# Cross product and dot product

What's the easiest way to understand and prove that $A \cdot B \times C = C \cdot A \times B$ ?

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Just compute $A \cdot (B \times C)$ and $C \cdot (A \times B)$ for arbitrary $A,B,C \in \mathbb{R}^{3}$ (I assume you work in three dimensional real space, otherwise what do you mean by dot and cross products?) and find out that they are equal. I don't see that there is much more to it than that. –  Nils Matthes May 23 '12 at 12:53
@Nils: well. An identity involving only cross and dot products is invariant under orientation-preserving rotations, so one might hope that such a thing has a geometric interpretation that might afford a conceptually simpler proof. –  Qiaochu Yuan May 23 '12 at 13:08
@NilsMatthes: although the proof is not neccesarily much simpler, the geometrical intution Qiaochu Yuan mentions is what drives the determinant-based proofs below. Of course, if one knows about wedge products, the whole thing boils down to their associativity... –  Johannes Kloos May 23 '12 at 13:12
@Qiaochu: Still the easiest way to prove the above equality (for my money) is just calculating it. But I realize that my comment answers only half of the question (namely the "proof"-part) and my last sentence is false from the conceptual point of view, which you kindly pointed out. Understanding an equality is as important as seeing why it is true, something I apparently didn't have in mind while typing my comment above.;) –  Nils Matthes May 23 '12 at 13:26
Thank you. Yes I am working in the three dimensional real space. –  Ben May 23 '12 at 15:15

You might make use of the fact that for $A,B,C \in \mathbb R^3$, $A \cdot (B \times C) = (A \times B) \cdot C = \det M$, where $M$ is the matrix made from the column vectors $A, B, C$. Both identities follows from the Sarrus formula for determinants of $3\times 3$ matrices.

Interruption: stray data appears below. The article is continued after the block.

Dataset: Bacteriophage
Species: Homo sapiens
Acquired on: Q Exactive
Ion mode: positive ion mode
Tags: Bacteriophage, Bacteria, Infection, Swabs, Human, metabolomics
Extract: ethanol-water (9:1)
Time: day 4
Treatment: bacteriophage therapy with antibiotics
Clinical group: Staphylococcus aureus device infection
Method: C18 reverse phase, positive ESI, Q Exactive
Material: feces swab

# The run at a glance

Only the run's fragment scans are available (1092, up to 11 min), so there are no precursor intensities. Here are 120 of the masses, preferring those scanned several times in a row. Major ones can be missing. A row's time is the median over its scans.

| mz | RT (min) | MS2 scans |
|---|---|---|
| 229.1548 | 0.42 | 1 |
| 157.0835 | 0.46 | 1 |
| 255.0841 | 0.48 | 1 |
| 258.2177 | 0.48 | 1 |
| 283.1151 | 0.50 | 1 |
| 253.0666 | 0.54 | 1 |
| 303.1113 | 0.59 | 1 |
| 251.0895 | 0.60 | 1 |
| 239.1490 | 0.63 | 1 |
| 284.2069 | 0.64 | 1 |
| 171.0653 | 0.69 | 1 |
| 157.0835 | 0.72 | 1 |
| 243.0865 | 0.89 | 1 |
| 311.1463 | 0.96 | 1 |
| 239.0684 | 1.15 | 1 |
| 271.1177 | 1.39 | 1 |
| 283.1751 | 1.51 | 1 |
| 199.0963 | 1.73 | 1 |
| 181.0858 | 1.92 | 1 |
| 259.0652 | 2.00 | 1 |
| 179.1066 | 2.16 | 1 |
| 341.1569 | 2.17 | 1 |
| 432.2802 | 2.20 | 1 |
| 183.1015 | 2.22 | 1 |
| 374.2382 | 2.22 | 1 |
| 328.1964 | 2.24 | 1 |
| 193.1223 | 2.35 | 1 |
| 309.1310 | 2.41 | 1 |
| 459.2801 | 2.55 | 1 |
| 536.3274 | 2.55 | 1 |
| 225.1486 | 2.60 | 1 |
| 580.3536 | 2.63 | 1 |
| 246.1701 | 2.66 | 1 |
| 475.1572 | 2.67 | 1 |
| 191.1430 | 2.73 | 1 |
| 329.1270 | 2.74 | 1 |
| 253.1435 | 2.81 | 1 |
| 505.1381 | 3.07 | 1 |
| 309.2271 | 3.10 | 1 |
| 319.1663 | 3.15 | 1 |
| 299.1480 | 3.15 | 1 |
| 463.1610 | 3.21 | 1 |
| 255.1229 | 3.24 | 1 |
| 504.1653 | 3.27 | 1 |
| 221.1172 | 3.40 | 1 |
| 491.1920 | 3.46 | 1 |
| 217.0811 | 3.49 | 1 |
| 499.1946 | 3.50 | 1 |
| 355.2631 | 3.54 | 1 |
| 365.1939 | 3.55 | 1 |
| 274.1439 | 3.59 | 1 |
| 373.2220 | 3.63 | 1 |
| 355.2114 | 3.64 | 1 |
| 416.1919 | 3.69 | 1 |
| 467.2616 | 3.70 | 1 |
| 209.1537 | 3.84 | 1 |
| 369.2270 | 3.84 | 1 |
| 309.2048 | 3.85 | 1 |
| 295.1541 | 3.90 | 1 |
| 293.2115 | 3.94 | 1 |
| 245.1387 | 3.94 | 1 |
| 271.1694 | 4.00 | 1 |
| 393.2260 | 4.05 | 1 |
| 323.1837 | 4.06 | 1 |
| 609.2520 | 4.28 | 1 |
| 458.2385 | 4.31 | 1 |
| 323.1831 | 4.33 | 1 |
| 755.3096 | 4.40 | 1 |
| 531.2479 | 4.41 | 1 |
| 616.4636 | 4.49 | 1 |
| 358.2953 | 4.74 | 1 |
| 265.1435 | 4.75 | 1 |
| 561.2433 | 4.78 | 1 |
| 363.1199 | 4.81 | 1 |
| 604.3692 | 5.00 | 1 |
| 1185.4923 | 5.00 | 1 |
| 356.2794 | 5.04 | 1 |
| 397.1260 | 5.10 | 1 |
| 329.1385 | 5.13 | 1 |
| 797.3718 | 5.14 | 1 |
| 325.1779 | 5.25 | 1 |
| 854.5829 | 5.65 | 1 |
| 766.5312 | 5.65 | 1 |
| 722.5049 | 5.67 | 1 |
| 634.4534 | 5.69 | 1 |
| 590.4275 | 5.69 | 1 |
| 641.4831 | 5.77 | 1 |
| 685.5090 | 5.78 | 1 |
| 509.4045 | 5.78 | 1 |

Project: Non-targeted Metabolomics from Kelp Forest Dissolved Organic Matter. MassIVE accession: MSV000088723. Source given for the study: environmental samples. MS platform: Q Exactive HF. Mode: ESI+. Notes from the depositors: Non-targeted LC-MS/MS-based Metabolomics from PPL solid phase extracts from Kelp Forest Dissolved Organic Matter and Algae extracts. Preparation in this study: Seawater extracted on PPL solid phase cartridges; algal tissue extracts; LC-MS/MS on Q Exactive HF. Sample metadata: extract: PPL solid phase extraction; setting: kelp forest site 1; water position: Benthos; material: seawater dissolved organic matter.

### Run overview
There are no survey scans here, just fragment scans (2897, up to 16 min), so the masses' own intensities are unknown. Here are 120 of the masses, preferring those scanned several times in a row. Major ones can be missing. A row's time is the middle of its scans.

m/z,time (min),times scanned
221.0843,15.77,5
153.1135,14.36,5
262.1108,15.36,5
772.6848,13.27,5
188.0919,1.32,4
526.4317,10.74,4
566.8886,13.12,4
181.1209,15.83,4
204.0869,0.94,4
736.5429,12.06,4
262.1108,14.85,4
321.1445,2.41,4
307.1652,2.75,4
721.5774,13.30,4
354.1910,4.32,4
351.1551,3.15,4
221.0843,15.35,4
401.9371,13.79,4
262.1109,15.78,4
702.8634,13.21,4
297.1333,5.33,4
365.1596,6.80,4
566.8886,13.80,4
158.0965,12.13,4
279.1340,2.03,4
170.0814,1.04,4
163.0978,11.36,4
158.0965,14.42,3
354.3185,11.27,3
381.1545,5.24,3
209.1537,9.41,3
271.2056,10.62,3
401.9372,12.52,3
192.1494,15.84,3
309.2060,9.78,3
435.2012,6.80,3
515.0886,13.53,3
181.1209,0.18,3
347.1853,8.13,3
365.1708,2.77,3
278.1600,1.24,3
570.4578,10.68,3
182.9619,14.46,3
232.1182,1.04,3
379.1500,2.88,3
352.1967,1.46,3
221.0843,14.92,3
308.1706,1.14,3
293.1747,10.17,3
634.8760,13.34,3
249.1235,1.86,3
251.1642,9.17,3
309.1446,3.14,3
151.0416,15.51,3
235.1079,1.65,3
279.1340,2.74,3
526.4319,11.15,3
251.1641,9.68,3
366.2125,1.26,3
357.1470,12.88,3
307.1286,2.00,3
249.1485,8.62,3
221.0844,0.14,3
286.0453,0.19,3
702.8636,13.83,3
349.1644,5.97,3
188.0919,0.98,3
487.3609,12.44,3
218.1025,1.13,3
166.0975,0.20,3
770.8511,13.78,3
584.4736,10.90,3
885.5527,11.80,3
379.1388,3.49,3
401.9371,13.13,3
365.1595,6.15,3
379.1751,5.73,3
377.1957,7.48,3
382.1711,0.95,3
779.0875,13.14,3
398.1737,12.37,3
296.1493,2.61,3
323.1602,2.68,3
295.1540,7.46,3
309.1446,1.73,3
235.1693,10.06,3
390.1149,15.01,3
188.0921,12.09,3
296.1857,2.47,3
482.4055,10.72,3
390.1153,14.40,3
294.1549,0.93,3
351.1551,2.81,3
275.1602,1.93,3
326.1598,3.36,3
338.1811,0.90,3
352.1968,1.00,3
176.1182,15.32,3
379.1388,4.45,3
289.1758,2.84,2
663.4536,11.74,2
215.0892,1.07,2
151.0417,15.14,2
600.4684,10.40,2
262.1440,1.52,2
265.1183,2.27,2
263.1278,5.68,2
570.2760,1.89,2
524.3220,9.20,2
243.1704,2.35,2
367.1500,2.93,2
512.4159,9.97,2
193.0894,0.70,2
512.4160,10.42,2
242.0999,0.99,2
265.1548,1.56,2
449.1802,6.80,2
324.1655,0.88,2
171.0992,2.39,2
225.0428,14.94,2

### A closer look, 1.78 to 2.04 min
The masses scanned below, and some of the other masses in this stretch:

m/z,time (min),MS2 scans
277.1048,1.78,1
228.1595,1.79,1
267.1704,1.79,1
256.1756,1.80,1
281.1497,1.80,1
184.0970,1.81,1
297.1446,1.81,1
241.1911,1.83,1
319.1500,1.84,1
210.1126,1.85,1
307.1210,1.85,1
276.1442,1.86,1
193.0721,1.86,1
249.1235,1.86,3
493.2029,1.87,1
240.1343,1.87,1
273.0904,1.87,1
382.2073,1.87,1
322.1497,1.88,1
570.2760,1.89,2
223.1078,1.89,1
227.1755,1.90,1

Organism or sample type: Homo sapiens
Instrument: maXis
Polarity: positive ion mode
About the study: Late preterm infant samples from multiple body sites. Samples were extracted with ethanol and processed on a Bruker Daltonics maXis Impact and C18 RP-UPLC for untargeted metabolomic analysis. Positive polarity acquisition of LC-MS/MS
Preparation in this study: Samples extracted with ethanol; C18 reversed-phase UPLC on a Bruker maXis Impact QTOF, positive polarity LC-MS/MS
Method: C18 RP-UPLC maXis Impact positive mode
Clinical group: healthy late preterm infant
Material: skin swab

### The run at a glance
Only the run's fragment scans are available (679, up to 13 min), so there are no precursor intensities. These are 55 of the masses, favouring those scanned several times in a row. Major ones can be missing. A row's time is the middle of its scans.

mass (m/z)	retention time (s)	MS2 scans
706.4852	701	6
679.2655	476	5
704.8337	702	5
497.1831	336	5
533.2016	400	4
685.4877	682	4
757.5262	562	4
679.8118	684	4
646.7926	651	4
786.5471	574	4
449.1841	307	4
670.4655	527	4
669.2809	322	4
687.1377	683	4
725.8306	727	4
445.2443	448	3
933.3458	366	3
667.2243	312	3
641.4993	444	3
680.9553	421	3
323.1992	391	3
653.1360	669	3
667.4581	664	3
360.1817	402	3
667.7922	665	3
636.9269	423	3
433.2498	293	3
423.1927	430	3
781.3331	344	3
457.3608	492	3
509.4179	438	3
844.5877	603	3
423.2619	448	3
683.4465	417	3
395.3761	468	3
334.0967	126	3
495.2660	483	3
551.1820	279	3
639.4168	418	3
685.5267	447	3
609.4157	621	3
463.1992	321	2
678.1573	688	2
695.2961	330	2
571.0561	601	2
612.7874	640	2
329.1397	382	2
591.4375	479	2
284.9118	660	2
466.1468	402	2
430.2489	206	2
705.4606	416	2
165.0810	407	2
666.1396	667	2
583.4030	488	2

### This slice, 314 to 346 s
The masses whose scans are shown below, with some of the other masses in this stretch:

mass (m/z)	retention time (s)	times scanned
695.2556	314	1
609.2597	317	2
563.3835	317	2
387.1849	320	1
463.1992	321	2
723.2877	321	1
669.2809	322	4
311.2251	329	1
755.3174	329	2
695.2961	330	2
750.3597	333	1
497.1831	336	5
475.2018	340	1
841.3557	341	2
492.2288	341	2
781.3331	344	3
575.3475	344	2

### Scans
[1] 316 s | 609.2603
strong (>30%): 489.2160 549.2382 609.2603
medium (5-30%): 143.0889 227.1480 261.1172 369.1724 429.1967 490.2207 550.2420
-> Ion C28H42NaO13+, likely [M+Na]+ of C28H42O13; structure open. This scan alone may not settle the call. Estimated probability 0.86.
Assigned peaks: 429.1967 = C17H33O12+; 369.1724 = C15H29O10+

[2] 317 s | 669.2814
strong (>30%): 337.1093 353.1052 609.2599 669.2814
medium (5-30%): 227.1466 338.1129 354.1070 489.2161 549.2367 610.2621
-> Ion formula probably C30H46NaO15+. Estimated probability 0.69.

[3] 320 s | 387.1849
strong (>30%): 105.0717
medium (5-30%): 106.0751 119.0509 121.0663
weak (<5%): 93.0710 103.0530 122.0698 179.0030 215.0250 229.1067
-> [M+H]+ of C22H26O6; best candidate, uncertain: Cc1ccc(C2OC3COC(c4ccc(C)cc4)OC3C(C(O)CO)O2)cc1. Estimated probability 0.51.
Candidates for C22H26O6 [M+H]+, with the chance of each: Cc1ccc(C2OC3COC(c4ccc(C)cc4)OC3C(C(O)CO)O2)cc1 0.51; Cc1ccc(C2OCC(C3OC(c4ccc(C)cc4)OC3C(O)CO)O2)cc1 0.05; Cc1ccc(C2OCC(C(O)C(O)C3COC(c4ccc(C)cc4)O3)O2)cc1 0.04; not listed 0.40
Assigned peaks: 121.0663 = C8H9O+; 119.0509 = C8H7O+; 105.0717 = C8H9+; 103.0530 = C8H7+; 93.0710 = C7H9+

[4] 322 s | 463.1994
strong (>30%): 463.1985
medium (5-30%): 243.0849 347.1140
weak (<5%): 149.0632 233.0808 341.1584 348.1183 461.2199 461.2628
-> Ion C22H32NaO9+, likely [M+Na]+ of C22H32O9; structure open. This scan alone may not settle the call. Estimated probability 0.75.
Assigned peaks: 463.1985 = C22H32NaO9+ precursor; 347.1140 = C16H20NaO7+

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Show that the first is the determinant of the matrix whose rows are $A,B,C$.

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For $A = (a_1, a_2, a_3)$, $B = (b_1, b_2, b_3$, an $C= (c_1, c_2, c_3)$ you could simply just compute each side manually, so you would for example get for the left hand side:

\begin{align} A\cdot B\times C &= (a_1, a_2, a_3)\cdot (b_2c_3 - b_3c_2, b_3c_1 - b_1c_3, b_1c_2 - b_2c_1) \\ &= ... \end{align}

And then you compute the right hand side and check that you got the same thing.

Q: Is this the easiest way? A: Probably not, but it might be a good exercise in keeping track of terms.

Added: As for the understanding. The quantity $A\cdot B\times C$ is called a triple product. If the three vectors are not in the same plane, then they span a parallelepiped, and the absolute value of the triple product gives the volume of the the parallelepiped.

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The question asked for a way to "understand and prove" the claim. This might be the easiest way to prove it, but I don't think it contributes much to the understanding of it. –  MJD May 23 '12 at 13:38
@MarkDominus: I added a bit more to my answer. Better? –  Thomas May 23 '12 at 14:18
Thank you. Yes it is better. –  Ben May 23 '12 at 15:14